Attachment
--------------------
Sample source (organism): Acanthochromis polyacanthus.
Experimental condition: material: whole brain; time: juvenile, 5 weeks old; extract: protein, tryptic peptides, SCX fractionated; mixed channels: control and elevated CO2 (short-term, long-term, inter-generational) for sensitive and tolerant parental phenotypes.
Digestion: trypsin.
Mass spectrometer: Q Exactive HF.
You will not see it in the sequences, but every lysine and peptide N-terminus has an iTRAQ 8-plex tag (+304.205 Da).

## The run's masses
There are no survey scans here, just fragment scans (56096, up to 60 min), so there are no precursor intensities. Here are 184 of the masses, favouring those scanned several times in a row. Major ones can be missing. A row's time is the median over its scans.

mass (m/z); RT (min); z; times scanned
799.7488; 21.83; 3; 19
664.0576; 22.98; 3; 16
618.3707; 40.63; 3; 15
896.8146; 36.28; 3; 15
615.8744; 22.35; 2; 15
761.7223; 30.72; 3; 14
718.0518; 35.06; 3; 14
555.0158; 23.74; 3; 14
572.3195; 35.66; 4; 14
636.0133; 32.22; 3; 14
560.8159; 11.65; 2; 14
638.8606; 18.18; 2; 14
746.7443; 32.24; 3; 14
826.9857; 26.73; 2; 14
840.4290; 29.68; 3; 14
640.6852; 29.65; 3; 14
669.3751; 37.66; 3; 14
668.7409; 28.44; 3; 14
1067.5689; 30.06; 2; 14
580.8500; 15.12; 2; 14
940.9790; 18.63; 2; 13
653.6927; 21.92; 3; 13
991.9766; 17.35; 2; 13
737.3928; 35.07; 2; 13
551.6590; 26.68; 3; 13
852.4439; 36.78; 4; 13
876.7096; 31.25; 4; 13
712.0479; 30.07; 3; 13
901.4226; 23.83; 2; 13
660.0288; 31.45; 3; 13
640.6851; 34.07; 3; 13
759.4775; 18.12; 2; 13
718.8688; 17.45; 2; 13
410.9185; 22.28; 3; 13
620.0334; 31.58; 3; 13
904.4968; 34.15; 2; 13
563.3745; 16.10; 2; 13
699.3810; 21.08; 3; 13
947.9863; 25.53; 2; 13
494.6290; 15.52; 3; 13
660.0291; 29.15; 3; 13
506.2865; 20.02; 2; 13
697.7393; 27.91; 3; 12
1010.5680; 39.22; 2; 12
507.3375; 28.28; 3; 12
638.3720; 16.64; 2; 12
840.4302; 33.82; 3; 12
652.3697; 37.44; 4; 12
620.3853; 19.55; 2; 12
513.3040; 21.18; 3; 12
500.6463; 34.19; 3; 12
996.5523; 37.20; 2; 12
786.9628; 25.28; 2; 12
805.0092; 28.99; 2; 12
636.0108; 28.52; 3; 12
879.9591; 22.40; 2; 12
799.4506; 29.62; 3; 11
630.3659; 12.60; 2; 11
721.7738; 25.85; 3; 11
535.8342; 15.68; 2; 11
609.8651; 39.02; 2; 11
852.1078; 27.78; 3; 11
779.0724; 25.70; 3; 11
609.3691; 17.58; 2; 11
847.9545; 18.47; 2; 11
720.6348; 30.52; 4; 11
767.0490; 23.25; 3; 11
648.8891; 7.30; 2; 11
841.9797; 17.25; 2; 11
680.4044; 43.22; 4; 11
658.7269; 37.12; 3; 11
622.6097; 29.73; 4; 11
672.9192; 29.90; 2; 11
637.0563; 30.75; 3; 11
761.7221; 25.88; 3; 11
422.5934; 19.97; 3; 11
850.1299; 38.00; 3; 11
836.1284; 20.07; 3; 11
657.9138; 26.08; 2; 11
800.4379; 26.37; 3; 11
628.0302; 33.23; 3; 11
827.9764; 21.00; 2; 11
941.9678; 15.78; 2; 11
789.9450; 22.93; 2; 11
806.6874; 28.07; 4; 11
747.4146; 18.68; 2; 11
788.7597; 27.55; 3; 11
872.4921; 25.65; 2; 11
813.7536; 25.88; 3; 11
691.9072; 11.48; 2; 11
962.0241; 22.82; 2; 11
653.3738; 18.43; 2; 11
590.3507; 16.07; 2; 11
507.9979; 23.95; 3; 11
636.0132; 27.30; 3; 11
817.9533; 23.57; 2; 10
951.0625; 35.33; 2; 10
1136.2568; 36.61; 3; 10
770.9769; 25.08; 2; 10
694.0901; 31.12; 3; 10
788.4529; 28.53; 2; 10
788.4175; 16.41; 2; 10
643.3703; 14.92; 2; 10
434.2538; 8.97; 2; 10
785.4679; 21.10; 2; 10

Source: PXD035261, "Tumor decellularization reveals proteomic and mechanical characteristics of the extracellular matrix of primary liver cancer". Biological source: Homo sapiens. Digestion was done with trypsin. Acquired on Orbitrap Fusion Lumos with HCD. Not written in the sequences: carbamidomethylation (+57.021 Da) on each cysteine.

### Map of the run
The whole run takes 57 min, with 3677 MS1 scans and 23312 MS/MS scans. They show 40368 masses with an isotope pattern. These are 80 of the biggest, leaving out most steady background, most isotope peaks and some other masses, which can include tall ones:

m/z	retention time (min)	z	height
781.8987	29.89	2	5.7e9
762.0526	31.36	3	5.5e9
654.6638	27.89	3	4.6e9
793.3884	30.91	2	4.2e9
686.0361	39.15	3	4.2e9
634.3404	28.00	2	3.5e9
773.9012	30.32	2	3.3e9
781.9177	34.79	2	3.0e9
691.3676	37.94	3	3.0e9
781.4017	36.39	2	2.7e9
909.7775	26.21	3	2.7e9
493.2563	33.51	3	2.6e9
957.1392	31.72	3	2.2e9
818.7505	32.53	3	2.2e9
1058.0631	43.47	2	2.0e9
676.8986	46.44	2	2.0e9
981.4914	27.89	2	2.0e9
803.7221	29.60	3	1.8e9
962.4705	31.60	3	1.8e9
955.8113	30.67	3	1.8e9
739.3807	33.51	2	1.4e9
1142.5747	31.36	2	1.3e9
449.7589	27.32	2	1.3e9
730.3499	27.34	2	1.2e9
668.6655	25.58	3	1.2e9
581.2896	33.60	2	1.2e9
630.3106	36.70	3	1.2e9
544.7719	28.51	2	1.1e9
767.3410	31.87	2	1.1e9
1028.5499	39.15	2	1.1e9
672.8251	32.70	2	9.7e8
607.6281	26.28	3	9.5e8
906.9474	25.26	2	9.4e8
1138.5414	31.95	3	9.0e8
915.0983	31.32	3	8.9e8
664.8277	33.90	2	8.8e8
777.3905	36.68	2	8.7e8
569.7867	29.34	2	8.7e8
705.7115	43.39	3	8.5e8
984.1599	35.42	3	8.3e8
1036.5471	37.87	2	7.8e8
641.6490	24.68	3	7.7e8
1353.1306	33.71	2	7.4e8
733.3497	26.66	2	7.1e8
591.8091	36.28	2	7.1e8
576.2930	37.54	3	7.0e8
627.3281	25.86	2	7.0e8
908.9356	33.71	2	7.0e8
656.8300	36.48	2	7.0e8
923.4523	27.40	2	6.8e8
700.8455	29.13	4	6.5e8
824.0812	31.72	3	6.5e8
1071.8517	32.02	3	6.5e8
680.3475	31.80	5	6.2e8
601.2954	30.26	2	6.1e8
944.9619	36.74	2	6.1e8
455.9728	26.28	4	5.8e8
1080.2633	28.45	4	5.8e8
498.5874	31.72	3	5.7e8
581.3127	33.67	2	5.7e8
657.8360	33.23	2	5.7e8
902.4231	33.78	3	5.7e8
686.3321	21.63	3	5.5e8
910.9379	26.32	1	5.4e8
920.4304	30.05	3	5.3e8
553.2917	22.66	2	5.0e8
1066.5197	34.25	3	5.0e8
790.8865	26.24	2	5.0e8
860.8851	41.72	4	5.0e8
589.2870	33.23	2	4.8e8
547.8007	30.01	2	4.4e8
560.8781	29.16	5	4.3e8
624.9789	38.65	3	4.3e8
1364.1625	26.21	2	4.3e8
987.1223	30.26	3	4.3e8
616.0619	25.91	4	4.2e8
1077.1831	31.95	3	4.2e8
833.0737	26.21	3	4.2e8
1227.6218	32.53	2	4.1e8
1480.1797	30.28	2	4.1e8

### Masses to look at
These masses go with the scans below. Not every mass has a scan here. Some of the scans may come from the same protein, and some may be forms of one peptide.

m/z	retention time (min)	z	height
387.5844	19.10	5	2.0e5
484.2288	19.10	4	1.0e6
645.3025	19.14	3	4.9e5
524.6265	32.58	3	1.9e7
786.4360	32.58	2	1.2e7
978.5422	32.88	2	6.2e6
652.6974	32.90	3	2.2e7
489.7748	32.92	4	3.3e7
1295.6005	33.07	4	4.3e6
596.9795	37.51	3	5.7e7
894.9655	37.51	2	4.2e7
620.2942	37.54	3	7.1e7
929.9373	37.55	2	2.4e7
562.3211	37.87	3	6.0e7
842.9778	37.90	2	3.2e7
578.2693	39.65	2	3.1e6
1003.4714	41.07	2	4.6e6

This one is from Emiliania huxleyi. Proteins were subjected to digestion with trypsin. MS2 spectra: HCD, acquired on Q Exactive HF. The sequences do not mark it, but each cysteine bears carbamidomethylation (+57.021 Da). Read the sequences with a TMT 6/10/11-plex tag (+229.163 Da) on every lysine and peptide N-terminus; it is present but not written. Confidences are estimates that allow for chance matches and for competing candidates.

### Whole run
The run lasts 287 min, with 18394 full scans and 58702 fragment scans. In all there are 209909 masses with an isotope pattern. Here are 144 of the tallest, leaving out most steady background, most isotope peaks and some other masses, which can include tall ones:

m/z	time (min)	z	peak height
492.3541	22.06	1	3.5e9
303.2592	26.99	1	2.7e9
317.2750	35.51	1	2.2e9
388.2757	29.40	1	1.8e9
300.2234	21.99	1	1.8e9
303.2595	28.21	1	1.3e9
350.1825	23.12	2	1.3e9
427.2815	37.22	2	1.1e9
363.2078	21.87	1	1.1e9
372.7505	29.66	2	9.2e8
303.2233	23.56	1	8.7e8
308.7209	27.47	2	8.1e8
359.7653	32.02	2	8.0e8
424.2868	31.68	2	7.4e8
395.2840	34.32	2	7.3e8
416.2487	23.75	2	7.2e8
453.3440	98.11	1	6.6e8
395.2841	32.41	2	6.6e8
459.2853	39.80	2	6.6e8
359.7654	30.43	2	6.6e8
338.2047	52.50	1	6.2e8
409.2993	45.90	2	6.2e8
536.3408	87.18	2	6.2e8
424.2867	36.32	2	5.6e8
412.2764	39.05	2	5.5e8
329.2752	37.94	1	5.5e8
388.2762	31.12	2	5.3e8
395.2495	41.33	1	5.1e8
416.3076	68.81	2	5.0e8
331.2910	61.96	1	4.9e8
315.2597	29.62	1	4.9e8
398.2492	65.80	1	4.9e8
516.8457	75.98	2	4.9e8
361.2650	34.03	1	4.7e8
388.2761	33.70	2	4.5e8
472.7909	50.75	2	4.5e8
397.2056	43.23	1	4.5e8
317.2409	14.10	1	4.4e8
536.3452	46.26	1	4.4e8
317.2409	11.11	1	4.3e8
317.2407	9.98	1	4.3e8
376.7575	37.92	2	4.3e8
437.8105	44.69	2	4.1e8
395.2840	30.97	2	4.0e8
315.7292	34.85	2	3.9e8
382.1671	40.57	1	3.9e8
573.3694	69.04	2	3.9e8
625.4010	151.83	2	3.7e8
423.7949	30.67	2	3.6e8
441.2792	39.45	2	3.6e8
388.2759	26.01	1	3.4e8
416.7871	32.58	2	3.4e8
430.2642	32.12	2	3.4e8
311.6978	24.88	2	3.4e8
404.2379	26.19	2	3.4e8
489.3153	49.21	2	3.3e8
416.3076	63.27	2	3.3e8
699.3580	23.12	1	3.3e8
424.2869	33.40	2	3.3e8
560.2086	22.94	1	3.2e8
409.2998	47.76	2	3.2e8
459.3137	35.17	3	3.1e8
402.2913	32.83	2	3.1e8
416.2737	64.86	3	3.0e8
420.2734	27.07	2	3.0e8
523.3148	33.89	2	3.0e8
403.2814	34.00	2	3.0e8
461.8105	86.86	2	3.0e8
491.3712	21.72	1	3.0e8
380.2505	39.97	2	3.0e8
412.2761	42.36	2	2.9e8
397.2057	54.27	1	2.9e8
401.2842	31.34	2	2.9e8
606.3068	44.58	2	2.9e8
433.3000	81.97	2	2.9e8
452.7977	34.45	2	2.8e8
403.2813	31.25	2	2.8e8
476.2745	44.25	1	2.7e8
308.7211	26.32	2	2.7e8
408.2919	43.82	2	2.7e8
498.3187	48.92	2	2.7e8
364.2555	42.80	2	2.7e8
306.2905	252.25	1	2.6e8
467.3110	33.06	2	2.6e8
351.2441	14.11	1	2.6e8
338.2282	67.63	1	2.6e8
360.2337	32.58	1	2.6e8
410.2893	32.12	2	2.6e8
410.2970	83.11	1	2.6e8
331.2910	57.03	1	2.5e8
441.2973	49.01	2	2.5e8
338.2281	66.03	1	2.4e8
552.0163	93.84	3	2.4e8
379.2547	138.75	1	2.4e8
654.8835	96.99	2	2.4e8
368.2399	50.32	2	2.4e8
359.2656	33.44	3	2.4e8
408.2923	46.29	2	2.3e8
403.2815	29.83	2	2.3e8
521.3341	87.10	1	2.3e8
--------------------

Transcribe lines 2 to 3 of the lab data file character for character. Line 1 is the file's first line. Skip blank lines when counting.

Experimental condition: material: whole brain; time: juvenile, 5 weeks old; extract: protein, tryptic peptides, SCX fractionated; mixed channels: control and elevated CO2 (short-term, long-term, inter-generational) for sensitive and tolerant parental phenotypes.
Digestion: trypsin.